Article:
State Superintendent Carmen Ayala is proposing a $516 million, or 5.3%, increase to the state’s education budget next year, a request that education advocates say falls short of what Illinois school districts need.
Ayala’s budget proposal calls for a $350 million boost for K-12 schools, or about 4%, plus a $60 million increase to early childhood education. The rest of the requested increase relates to transportation, special education, and free meals.
The proposal, which surfaced on the board’s monthly meeting agenda Friday evening, drew pushback from some education advocates who say a $550 million increase in K-12 funding is needed to fully fund all districts under the state’s evidence-based funding formula.
Getting a budget request approved by the Illinois State Board of Education is Ayala’s final order of business before she retires from education. If her request is approved by the Legislature later this year, the state’s total education budget will grow from $9.8 billion to $10.3 billion.
The board discussed in December how much money to recommend for the state’s education budget. While Illinois’ finances have improved since taking a hit in 2020 due to the coronavirus pandemic, there are still concerns about an economic slowdown or recession in 2023, Ayala noted in her proposal.
The state approved $350 million increases for K-12 public schools in 2021 and 2022, the minimum promised by lawmakers in 2017 when the evidence-based funding formula was created. Advocates are concerned that continued funding increases at the minimum level will not be enough to adequately fund schools by 2027.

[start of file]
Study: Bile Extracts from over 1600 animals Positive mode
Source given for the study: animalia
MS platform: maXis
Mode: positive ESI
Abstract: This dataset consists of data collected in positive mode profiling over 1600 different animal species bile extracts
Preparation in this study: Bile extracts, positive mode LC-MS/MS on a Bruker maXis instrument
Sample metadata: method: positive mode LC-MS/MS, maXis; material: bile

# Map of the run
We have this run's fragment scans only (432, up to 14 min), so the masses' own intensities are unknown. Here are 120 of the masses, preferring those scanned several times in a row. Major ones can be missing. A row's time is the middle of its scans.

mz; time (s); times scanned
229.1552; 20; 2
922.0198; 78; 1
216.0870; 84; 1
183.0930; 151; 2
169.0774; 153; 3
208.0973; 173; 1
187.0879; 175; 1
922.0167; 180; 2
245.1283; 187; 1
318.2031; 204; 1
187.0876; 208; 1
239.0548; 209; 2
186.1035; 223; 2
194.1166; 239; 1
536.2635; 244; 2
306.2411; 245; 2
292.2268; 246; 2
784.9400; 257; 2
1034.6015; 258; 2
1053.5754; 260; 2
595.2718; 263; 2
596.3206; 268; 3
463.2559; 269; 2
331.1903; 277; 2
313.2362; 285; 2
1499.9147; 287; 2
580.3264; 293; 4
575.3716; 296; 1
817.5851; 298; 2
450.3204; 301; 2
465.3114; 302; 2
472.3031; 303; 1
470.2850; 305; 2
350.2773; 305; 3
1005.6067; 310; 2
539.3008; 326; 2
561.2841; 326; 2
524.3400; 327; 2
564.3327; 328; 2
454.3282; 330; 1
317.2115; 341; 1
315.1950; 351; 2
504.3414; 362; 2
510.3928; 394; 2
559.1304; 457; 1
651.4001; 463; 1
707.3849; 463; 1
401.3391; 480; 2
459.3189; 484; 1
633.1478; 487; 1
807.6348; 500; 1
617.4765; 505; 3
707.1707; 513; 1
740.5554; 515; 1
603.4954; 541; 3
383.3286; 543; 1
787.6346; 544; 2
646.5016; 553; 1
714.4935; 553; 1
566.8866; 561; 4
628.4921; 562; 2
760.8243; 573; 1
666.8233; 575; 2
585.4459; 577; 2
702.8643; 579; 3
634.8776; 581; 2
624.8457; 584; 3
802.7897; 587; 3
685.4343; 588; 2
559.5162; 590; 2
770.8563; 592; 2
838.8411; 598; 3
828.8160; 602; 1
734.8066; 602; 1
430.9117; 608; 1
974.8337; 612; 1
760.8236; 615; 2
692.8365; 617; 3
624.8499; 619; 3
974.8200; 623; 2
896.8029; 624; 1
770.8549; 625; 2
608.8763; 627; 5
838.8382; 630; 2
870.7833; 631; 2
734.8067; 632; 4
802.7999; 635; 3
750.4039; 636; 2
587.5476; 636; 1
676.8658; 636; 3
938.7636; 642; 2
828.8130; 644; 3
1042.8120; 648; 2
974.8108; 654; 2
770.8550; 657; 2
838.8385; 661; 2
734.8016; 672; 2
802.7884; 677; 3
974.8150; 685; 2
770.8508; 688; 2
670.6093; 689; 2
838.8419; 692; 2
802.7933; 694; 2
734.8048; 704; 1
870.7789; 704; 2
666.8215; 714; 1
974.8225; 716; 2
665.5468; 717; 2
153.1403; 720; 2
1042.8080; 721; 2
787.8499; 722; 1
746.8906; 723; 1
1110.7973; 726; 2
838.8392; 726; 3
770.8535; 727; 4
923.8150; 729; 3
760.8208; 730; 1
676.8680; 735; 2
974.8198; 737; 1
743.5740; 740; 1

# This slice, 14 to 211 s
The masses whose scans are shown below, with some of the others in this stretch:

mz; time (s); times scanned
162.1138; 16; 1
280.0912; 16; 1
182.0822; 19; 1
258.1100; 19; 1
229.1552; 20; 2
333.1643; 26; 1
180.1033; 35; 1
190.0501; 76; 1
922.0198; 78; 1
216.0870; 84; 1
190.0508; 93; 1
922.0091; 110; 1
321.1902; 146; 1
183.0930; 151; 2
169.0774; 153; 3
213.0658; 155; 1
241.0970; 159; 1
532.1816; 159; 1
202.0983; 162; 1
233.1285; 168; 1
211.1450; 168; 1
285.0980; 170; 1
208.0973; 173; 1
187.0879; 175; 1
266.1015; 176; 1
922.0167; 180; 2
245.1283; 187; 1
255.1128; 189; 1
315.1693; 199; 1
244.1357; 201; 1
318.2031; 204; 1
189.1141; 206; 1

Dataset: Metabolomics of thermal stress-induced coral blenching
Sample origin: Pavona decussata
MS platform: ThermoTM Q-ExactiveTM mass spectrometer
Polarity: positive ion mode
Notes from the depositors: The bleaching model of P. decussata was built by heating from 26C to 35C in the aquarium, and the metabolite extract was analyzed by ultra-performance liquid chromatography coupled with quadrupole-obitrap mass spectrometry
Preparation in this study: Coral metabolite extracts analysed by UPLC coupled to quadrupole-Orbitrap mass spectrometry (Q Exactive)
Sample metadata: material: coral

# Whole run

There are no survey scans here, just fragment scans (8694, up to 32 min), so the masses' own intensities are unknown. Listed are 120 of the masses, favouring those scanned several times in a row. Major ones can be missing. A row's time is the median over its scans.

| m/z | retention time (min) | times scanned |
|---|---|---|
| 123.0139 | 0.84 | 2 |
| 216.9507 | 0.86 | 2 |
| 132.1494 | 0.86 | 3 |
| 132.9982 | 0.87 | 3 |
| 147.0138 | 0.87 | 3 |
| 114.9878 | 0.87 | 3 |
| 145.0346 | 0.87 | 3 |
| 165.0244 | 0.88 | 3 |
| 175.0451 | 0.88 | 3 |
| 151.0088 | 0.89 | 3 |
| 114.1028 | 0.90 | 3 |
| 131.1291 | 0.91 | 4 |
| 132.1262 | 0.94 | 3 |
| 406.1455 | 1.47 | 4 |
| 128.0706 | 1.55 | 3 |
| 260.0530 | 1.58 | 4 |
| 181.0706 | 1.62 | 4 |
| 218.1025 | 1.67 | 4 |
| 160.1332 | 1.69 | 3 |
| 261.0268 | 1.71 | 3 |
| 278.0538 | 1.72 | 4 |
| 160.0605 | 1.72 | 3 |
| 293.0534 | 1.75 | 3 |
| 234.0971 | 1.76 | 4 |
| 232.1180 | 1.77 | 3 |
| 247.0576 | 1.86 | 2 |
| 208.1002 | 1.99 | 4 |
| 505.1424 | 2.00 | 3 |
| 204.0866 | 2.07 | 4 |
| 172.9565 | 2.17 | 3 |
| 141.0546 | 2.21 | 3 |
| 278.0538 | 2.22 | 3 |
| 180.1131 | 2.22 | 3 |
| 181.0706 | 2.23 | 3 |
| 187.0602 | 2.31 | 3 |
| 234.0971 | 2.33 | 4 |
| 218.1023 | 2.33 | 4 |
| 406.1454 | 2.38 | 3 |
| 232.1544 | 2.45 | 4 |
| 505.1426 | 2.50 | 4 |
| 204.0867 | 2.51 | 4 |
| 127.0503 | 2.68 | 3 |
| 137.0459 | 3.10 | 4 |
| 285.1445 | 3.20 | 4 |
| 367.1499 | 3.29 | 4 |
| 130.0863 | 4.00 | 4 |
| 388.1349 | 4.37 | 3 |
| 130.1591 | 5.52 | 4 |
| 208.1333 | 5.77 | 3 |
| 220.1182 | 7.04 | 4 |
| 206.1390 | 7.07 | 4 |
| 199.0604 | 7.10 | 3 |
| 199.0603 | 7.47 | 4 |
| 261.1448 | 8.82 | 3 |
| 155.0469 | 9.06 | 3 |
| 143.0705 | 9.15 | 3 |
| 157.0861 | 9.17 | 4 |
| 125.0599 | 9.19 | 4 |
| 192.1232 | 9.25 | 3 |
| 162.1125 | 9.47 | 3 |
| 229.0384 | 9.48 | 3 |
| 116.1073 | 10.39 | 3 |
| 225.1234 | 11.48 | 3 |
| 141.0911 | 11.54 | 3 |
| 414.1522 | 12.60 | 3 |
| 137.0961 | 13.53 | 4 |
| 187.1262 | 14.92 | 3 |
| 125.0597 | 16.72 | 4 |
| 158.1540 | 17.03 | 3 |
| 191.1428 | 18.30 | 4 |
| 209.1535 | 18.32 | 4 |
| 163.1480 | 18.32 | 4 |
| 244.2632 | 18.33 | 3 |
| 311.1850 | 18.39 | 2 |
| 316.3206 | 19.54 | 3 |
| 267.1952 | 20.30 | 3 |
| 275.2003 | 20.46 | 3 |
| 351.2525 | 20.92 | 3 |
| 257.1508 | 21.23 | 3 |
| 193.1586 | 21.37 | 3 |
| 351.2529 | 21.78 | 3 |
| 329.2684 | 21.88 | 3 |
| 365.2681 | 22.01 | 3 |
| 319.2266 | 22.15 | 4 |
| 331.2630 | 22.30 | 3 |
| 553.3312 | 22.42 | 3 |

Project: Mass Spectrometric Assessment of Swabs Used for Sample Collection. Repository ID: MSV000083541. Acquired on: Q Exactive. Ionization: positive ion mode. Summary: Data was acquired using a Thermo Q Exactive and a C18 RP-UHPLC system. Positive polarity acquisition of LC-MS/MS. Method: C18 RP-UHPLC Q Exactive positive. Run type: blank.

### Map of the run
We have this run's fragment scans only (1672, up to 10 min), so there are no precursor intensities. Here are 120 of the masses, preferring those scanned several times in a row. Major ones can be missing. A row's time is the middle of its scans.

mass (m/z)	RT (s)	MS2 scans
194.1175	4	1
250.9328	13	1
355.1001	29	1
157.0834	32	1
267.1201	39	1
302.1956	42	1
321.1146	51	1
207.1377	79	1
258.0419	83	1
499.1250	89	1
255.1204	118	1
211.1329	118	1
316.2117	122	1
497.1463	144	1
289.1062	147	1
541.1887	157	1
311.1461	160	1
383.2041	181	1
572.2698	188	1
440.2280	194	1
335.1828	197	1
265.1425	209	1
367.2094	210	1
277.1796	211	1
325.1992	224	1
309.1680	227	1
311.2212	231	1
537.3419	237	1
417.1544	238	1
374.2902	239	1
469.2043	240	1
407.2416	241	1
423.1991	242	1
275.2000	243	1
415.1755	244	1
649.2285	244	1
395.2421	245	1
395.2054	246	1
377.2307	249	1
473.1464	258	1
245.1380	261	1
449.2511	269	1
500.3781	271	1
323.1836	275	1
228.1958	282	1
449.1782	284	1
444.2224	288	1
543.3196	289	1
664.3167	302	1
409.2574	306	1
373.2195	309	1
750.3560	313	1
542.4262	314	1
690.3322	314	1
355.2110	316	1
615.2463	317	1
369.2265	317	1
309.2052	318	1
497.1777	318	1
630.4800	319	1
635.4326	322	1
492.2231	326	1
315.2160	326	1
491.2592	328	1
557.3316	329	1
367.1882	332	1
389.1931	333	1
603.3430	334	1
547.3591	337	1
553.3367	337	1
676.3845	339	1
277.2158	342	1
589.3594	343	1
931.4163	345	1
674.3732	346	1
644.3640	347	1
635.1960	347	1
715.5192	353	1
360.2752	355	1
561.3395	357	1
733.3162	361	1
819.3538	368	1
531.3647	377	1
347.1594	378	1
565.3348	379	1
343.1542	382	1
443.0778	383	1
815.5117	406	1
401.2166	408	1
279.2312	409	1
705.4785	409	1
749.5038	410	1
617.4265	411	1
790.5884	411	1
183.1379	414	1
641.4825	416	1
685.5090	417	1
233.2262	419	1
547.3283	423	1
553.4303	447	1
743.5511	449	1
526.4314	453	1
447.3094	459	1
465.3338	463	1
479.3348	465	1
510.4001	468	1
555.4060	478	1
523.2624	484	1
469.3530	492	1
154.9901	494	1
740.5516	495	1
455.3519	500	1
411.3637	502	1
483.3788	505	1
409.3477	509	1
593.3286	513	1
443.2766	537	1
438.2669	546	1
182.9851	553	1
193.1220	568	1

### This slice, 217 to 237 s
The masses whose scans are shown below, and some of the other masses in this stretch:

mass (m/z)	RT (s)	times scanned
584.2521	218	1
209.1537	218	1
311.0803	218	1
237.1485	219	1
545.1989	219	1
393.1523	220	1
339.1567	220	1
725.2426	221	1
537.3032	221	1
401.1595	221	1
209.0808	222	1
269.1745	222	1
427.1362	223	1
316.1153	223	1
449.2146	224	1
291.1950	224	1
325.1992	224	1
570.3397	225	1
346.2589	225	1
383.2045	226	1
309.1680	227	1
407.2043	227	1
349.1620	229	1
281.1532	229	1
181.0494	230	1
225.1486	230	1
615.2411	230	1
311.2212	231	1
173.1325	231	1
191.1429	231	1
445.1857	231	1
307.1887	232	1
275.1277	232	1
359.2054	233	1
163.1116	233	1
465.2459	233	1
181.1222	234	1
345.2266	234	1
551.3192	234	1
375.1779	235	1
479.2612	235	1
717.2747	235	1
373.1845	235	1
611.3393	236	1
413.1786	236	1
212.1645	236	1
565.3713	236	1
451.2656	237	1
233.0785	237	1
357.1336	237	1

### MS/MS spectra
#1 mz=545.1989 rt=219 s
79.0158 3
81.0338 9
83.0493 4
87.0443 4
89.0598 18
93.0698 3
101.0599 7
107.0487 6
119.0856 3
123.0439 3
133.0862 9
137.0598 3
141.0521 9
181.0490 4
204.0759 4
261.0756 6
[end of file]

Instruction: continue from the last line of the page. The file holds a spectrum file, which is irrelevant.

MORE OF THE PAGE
Funding for IL’s Future, an organization representing districts, school leaders, and community and faith-based organizations, said on Twitter that “too many students, disproportionately those from urban and rural communities, are still in districts below 75% of full funding.”
Aimee Galvin, government affairs director for Stand for Children Illinois, said in a statement that “the current pace of funding is far too slow.”
“By adding $550 million to the formula, we can close that gap in less than 10 years,” Galvin said. “A generation of Illinois children looks for leadership to support the school funding they need to get the education they deserve.”
Robin Steans, president of Advance Illinois, said in a statement that the state should not only include $550 million more in the evidence-based funding formula, but also increase early childhood education funding by 20%, rather than the 10% Ayala proposed.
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“The 10% incremental increase in early childhood is simply not enough to address the gaps in access to high-quality learning programs that persist in communities across Illinois, or to provide needed increases to compensation for early childhood educators,” Steans said, adding that “parents, educators and community members were loud and clear during the ISBE budget hearings — more resources are needed now.”
The board will vote on Ayala’s proposal during its monthly meeting on Wednesday. If approved by the board, it will head to Gov. J.B. Pritzker’s office for consideration as he develops a budget to present to legislators for their approval.
Samantha Smylie is the state education reporter for Chalkbeat Chicago, covering school districts across the state, legislation, special education, and the state board of education. Contact Samantha at firstname.lastname@example.org.